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Table 1. Summary of recent work related to AD.

Materials and Methods

The proposed approach consists of three basic steps. Firstly, the Alzheimer's disease dataset (2426) was loaded into pandas for data preprocessing. This study utilized a longitudinal dataset, so a timeline of the study was necessary to gain further insight into the data. Our first step was to determine how cross-sectional the data appear to be, if either at a baseline or at a particular time. A complete analysis of the data was then conducted, including a comparison of the main study parts and the corresponding data collected during each visit. In this work, longitudinal MRI data is our primary data source. MRI data from 150 patients aged from 60 to 96 were included in the study. We scanned each patient at least once. Everyone is right-handed. Throughout the study, 72 of the patients were classified as “non-demented”. At the time of their initial visits, 64 patients were classified as being “Demented,” and they remained in this category throughout the study. Table 2 shows the dataset description of MRI data.

TABLE 2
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Table 2. Dataset description.

The Machine Learning techniques (26, 27) were applied to Alzheimer's disease datasets to bring a new dimension to predict Disease at an early stage. The raw Alzheimer's disease datasets are inconsistent and redundant, which affects the accuracy of algorithms (28, 29). Before evaluating machine-learning algorithms, data must be effectively prepared for analysis by removing unwanted attributes, missing values, and redundant records. Building a machine-learning model requires splitting the data into training and testing sets. In the following data preparation step, the training data were used to create a model, which was then applied to test data to predict Alzheimer's Disease (28, 30, 31). The model was trained from training set data, and test set data were used to test unseen data. Cross-validation was carried out by dividing the dataset into three subsets. Model predictions are made using one subset of the data (test data) and model performance is evaluated using the other subsets (training and validation) of the data. The data had been preprocessed, and we randomly divided it into an 80:20 ratio, with 80% going to training and 20% gone to testing. Figure 1 describes the system workflow for predicting the Alzheimer's Disease at early stage (32, 33).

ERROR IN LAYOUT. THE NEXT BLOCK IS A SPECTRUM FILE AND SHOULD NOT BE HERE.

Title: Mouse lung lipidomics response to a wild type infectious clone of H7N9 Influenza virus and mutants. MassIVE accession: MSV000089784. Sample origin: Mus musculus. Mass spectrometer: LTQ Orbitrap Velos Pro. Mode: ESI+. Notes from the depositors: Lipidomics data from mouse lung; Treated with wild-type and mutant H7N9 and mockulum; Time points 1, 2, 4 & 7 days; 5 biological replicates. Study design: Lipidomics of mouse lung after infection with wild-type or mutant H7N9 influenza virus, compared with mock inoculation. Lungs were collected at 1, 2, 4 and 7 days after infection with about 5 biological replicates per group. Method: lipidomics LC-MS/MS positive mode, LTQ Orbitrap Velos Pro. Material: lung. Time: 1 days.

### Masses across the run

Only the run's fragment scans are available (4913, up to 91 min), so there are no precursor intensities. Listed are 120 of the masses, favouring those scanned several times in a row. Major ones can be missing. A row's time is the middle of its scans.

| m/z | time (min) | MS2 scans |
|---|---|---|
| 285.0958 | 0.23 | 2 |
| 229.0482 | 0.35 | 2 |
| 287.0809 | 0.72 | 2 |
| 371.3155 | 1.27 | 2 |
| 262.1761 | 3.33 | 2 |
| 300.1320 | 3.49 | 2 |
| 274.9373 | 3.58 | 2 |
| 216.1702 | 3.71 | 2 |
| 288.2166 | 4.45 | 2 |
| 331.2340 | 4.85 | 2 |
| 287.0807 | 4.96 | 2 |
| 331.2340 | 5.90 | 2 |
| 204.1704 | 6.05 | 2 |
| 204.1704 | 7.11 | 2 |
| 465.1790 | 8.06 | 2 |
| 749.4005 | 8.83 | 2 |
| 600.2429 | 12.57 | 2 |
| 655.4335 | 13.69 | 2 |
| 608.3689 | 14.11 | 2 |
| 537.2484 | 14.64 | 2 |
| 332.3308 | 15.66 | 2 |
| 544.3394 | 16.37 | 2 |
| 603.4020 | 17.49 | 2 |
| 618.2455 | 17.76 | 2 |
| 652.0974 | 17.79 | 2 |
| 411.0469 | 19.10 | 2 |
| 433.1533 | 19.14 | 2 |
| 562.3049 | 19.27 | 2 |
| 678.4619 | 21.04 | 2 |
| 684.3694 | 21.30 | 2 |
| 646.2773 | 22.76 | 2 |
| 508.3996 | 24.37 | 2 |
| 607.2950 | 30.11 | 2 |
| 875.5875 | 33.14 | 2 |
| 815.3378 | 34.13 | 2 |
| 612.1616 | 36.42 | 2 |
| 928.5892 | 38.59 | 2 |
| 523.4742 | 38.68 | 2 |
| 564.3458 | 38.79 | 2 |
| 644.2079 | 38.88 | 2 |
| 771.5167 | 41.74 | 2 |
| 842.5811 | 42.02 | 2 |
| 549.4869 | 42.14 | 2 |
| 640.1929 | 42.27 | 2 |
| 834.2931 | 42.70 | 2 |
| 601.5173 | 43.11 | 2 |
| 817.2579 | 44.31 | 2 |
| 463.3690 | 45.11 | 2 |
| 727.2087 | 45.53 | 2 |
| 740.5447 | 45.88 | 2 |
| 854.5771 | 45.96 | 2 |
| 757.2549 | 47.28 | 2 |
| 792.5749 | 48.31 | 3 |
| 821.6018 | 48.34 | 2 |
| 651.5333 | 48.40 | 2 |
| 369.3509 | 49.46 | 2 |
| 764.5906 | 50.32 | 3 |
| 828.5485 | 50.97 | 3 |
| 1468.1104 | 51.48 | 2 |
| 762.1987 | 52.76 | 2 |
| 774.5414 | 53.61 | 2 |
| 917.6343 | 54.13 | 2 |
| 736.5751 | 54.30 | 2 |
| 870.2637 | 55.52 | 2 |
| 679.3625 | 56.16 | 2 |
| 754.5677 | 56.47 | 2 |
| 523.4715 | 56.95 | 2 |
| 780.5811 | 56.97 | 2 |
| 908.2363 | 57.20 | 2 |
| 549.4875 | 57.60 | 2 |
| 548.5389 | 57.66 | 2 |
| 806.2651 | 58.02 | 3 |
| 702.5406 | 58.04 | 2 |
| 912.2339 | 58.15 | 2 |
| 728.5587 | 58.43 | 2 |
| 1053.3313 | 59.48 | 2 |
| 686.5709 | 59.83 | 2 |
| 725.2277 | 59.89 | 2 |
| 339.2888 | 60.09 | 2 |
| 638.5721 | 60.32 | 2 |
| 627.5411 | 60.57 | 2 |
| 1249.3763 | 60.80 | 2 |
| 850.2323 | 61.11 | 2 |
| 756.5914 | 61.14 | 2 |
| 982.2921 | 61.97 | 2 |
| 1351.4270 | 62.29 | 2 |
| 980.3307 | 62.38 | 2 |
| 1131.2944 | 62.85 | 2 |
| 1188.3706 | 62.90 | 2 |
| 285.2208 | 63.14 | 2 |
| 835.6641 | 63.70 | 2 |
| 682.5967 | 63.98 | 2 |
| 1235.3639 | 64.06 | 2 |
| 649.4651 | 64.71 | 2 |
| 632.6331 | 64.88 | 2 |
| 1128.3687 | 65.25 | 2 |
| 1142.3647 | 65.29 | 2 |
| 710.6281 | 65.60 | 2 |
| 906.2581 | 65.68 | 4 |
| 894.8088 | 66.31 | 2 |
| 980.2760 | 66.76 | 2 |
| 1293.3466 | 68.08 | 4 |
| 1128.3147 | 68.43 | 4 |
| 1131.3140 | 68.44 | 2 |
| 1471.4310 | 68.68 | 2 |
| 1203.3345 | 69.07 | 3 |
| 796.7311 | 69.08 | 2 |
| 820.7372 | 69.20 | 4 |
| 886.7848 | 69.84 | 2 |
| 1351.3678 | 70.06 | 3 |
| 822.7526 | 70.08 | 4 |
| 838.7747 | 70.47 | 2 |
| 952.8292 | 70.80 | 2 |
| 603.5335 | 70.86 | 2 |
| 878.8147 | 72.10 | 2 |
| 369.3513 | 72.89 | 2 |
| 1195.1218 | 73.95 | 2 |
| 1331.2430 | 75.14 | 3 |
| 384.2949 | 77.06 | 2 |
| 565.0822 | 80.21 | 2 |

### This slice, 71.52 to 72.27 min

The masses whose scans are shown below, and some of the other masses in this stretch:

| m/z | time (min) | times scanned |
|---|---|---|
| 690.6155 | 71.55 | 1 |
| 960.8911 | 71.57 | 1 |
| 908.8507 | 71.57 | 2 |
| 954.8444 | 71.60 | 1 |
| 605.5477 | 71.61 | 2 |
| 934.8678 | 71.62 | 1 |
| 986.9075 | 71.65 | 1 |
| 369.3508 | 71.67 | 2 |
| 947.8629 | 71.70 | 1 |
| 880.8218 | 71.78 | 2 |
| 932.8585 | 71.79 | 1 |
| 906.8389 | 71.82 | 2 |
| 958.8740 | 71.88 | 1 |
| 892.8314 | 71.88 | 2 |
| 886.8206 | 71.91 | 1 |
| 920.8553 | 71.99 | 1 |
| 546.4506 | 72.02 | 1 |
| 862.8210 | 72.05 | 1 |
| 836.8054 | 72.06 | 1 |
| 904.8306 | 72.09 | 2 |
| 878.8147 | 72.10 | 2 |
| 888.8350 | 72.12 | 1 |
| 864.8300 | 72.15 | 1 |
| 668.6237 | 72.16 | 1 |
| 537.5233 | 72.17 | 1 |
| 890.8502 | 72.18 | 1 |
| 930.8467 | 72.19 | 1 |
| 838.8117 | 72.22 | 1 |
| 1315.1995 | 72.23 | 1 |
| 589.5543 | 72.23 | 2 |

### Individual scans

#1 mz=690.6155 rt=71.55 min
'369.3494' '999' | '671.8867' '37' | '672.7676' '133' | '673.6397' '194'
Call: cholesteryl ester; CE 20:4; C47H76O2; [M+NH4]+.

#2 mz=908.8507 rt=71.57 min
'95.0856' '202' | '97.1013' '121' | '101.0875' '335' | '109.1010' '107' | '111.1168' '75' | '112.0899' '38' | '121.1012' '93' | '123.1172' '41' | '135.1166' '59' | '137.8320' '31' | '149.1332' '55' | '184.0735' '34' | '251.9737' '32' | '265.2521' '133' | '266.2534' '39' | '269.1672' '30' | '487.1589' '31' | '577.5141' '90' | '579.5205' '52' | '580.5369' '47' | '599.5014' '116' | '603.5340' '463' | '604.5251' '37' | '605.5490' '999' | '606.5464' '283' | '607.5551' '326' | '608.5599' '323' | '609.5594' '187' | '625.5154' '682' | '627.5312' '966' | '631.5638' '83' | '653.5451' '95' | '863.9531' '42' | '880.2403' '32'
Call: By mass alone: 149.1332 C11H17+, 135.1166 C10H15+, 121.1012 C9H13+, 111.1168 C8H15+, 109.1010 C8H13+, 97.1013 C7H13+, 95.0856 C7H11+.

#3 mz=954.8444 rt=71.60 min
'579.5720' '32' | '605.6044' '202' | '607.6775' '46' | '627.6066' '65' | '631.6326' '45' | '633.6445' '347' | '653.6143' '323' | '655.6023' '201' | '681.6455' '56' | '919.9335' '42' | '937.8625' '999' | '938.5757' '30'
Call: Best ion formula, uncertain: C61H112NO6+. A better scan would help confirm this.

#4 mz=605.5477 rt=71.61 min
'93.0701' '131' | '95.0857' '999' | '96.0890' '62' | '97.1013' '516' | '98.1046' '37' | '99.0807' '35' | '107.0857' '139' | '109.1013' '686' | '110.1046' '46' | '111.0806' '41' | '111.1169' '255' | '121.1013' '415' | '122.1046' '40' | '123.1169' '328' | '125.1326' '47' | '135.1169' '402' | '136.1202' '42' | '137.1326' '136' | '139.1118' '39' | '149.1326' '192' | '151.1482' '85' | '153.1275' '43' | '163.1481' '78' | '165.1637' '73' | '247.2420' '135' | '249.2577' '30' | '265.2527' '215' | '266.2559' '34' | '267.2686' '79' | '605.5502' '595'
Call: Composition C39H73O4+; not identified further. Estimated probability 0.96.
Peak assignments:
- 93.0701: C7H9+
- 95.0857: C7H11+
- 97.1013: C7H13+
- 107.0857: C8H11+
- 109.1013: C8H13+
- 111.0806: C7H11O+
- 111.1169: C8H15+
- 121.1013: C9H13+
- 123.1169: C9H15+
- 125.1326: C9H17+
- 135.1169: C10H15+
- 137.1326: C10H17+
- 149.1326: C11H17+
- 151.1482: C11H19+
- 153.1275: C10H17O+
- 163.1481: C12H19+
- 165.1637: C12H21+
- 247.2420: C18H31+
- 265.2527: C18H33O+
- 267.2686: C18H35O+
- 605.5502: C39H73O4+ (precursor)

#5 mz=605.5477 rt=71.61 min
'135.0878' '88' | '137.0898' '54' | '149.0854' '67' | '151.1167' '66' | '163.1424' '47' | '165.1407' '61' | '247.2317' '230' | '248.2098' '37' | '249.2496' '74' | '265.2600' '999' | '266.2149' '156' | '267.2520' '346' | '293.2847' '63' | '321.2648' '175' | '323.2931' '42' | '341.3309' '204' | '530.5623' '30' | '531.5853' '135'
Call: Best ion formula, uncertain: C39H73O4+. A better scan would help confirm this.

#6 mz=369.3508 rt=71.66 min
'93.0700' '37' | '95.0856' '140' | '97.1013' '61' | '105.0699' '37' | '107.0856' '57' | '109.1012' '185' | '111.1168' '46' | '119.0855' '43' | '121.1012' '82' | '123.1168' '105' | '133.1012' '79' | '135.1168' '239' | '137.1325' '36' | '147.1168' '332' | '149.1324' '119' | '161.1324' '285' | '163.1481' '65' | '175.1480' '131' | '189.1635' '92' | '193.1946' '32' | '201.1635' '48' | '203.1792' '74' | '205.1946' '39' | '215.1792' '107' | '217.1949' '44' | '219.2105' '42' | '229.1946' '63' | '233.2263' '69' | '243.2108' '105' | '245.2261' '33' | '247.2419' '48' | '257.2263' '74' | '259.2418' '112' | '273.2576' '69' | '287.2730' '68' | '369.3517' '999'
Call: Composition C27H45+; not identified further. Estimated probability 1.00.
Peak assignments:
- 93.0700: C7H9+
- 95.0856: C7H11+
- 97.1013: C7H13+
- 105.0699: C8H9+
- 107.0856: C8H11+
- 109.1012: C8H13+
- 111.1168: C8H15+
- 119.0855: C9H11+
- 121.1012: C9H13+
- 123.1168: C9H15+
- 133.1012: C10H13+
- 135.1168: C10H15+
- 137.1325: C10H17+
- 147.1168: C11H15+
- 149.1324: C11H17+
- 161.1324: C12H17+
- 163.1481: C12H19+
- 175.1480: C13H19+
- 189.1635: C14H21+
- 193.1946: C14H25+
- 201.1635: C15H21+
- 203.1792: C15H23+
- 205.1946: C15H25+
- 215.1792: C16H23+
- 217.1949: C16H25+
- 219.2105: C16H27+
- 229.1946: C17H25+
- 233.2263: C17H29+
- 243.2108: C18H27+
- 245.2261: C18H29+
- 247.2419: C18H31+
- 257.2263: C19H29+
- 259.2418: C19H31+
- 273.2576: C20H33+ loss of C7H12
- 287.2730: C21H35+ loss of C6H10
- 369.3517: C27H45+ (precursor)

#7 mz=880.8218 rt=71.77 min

FIGURE 1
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Figure 1. Proposed workflow.

Data Preparation

Various data-mining techniques were used to clean and preprocess the data in this phase. As part of this, missing values are handled, features are extracted, and features are transformed, and so on. In the SES column, we identified 9 rows with missing values (34, 35). This issue is addressed in two ways. The simplest solution is to drop the rows with missing values. The other way to fill in missing values is by Imputation (21), which refers to replacing them with their corresponding values. The model should perform better if we impute since we only have 140 measurements. The 9 rows with missing values are removed in the SES attribute and the median value is used for the imputation.

Data Analysis

We have discussed the relationships between each feature of an MRI test and dementia in this section. In order to formulate the relationship of data explicitly using a graph, we conducted this Exploratory Data Analysis process (36, 37) to estimate the correlations before extracting data or analyzing it. The information could be used to interpret the nature of the data later on and to determine what method to use to analyze it. Table 3 shows the Min, Max and median values of each attribute.

TABLE 3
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Table 3. Min, max, and median values of each attribute.